Last weekend, I rode in the New Forest Sportive. This is road bike event. I have done this event several times and I really like it. This time was the first time in about three years though, partly because I got a bit bored of it, partly because I got very bored with training for them, and also because the venues they use have got worse over the years. This year, encouraged by a friend who had just taken up road cycling, I entered the moderate length race – 66 miles. That’s too far for me, really.
My training was not ideal. I don’t like riding in cold, windy and wet weather and default to a run or the gym. It’s been a while since I rode over 60 miles and although this course is fairly mild, it does have some testing bits, one quite hard climb – and it’s a long way, so you have to keep pedalling for several hours. Or at least I do. Because I had no training run that was over 50 miles and I needed to drag out a 66 miler preferably without getting all knackered and messy, I worked on the basis of it taking us about 5 hours. You have to stop, eat, drink, have a wee, get your sorry arse off the knife-like saddle, un-knot your knotted shoulders, triceps and biceps etc. I also do much better in the mornings so I calculated a 9.00 am departure thus getting back to the venue at about 2.00, maybe 2.30 pm.
And it was a new venue so I thought it might be better and more cheerful than the last place which looked like a set for filming a 1970s gritty UK police drama – think abandoned banger-racing murder scene. Or the one before that, which was very pretty but terribly prone to flooding/trapping cars on the mud-plains if it rained. And it rained.
This new venue is really attractive, with a pile of stately home, park-lands and sweeping drives. Not that you get anywhere near the stately home. But, the little tracks and limited pathways cause the venue to clog up completely when you add in (estimated) 2 or 2.5k cyclists and their cars. So, we left home at 6.15 am, arrived at the venue at 8.05 am, as instructed (Do Not Arrive Before 8!). Then we queued to park for about 20 minutes, then we trailed all over the field to the porta-loos (vile, no paper at all, all day), then seeing how far the registration area was, we decided to ready the bikes and take them with us to register which we don’t usually. This all took another 30 minutes or so, which is pretty standard for a big event. I would have been happy to start the ride before 9, which is what I had planned.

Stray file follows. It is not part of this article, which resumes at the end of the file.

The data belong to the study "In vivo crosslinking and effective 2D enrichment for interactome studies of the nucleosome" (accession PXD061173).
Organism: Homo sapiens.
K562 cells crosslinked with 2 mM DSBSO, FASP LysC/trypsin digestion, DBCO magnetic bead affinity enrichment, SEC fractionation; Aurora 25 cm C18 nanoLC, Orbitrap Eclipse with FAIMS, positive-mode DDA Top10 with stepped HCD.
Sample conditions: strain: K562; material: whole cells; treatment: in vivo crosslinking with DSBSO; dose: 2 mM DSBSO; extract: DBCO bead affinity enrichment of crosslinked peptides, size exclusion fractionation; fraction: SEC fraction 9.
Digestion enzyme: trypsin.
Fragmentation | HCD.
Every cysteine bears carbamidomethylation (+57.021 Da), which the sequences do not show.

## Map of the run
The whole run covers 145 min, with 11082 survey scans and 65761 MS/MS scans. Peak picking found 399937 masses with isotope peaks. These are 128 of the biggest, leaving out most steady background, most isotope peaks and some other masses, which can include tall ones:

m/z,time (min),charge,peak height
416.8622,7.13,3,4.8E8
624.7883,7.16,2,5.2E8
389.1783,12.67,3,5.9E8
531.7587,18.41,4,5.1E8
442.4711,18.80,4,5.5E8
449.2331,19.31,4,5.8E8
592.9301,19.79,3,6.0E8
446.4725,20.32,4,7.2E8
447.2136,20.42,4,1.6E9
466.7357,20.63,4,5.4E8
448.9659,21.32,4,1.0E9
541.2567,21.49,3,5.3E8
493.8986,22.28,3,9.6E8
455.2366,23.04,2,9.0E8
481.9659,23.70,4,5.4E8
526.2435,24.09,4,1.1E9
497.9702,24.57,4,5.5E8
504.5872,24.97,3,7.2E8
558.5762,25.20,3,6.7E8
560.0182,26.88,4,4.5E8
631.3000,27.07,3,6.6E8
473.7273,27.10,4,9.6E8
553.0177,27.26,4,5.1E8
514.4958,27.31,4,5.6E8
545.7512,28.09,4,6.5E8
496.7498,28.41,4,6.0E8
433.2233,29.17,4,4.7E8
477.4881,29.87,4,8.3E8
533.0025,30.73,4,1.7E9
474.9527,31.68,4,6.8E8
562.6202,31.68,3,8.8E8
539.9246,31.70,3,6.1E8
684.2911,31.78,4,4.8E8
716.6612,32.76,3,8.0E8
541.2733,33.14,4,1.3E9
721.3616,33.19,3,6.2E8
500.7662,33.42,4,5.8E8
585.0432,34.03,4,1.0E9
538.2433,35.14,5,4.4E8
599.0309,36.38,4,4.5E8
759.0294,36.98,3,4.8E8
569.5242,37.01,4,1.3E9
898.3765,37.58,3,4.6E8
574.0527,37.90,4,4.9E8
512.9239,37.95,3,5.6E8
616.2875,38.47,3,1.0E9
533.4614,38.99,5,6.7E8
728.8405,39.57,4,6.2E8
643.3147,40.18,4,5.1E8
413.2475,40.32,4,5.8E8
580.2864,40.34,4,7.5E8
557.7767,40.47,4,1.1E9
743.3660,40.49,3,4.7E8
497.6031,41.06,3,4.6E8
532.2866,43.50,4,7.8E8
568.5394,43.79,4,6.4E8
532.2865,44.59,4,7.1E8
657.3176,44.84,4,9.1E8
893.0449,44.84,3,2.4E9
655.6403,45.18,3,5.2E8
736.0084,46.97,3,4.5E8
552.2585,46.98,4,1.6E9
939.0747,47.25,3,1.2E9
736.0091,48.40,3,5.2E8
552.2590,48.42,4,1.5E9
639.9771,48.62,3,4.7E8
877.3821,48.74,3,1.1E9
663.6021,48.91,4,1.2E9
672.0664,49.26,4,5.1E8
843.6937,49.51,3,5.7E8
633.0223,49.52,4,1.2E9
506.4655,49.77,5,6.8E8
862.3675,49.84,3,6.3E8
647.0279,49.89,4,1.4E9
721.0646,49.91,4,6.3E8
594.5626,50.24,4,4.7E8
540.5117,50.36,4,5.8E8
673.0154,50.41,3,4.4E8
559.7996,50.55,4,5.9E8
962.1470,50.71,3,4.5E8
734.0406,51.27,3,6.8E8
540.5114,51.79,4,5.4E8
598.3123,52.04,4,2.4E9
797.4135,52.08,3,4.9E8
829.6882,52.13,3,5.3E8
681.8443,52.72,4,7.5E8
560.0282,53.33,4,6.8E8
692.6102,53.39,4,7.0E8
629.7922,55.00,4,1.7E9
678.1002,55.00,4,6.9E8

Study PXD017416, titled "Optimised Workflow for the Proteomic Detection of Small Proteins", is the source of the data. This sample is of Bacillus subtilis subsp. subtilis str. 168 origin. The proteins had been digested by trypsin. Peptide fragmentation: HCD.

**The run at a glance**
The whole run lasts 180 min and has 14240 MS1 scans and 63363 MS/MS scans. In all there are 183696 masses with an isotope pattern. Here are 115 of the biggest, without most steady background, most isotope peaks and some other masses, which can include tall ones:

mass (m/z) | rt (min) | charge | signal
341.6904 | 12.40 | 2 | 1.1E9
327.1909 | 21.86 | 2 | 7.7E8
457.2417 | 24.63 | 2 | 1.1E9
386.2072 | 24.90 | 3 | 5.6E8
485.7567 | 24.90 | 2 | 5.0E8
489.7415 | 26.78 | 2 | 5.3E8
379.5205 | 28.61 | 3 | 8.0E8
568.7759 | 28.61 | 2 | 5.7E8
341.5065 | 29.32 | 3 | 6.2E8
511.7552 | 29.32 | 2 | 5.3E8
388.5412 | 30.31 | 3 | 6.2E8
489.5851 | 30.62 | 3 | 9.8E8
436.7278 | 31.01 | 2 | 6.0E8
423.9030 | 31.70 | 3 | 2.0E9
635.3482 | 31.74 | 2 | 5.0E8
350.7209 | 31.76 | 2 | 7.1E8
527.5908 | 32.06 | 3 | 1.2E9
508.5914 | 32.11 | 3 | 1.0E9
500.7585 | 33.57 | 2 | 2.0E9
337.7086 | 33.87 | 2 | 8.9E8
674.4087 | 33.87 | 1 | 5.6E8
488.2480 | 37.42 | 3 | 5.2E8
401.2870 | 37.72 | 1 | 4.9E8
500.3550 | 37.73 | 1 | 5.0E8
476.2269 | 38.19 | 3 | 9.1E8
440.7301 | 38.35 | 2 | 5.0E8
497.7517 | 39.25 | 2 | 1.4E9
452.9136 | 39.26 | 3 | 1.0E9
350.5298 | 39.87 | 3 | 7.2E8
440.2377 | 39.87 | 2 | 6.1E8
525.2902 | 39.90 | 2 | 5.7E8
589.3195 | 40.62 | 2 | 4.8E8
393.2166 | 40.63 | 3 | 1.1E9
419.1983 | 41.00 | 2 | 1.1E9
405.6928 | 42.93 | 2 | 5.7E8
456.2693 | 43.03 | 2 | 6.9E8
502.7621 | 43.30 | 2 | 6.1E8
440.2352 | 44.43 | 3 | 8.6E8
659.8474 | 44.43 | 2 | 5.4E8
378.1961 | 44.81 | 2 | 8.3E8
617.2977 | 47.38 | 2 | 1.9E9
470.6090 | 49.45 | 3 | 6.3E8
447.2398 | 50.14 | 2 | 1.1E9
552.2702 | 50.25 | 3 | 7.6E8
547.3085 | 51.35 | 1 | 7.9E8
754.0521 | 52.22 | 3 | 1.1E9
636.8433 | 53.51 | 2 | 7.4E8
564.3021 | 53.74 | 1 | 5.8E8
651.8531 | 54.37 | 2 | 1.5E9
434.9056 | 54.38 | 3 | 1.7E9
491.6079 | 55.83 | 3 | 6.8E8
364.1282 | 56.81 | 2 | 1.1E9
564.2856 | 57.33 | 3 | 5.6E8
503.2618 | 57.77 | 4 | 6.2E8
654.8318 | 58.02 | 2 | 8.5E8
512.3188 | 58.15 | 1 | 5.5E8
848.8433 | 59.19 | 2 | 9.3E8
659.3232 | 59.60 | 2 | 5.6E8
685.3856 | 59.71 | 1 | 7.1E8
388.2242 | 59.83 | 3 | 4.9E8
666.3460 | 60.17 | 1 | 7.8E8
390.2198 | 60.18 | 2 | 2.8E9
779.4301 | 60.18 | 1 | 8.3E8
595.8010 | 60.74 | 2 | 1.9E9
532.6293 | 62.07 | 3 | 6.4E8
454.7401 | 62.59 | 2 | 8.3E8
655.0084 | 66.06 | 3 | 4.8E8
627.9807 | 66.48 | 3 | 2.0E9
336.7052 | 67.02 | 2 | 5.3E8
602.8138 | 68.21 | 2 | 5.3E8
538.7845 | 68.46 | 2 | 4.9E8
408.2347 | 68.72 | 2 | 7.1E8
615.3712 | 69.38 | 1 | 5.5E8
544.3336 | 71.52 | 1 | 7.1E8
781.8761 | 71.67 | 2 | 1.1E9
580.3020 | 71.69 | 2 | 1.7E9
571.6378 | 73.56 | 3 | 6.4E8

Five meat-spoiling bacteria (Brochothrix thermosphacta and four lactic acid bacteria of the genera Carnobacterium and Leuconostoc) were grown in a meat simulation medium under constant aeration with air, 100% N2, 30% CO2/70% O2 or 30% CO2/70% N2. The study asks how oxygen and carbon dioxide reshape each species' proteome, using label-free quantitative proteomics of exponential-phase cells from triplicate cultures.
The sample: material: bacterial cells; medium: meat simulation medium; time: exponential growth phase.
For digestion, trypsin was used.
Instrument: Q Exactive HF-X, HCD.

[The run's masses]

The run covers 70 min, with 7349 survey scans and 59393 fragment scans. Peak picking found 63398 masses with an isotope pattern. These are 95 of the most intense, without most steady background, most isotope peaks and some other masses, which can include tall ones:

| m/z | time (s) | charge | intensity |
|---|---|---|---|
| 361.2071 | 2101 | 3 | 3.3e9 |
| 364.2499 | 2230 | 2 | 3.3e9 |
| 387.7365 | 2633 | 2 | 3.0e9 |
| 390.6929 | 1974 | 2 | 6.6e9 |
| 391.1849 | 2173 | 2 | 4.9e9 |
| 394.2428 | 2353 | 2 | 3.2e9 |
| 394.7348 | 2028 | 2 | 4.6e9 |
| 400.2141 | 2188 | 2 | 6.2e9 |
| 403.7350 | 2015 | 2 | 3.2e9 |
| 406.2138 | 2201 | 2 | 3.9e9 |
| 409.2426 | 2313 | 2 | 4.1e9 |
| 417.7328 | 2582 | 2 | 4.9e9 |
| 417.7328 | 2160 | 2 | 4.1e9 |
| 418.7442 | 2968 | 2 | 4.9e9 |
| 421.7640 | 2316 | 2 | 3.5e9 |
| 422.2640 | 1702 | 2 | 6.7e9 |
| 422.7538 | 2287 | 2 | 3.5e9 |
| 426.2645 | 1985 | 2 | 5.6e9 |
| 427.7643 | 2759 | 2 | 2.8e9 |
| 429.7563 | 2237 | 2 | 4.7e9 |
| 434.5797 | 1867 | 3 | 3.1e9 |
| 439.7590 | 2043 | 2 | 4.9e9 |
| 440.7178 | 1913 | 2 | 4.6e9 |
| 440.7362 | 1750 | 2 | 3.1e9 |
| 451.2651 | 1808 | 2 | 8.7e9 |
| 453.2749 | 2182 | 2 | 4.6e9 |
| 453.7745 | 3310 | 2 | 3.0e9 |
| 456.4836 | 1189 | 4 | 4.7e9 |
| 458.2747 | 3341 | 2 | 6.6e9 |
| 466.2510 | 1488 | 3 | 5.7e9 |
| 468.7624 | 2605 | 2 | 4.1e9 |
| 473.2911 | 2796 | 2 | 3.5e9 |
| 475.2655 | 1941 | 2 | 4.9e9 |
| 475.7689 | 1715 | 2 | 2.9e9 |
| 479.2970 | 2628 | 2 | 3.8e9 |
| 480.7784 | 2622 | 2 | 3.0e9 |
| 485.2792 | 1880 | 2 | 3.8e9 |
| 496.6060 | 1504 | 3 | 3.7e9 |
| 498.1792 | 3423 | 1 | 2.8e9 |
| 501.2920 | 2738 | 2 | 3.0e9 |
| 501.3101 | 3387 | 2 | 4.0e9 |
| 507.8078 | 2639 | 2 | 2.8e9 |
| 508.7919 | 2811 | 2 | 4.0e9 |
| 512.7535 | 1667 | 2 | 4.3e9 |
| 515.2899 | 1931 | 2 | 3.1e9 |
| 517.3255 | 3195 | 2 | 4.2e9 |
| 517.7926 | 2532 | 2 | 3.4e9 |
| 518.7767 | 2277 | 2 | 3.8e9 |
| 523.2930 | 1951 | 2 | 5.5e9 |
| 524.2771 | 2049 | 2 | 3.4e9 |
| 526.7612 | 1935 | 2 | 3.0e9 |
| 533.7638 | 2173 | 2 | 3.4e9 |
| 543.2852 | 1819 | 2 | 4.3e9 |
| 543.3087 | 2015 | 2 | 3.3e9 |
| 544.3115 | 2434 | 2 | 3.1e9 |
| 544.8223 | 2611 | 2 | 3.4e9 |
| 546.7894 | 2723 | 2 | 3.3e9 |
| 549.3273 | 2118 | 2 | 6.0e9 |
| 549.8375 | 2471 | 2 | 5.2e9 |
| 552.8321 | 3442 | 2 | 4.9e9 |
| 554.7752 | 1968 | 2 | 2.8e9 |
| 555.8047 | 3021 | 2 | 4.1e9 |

However, there was now a massive queue for the starting line. Groups of cyclists are released across the start in order to have an orderly and safe exit from the venue. It is usual to have a little wait. But this was well over an hour of slowly shuffling up the paths, making agonisingly slow progress towards the gate. Luckily it was sunny and warm. So you know, pretty good natured.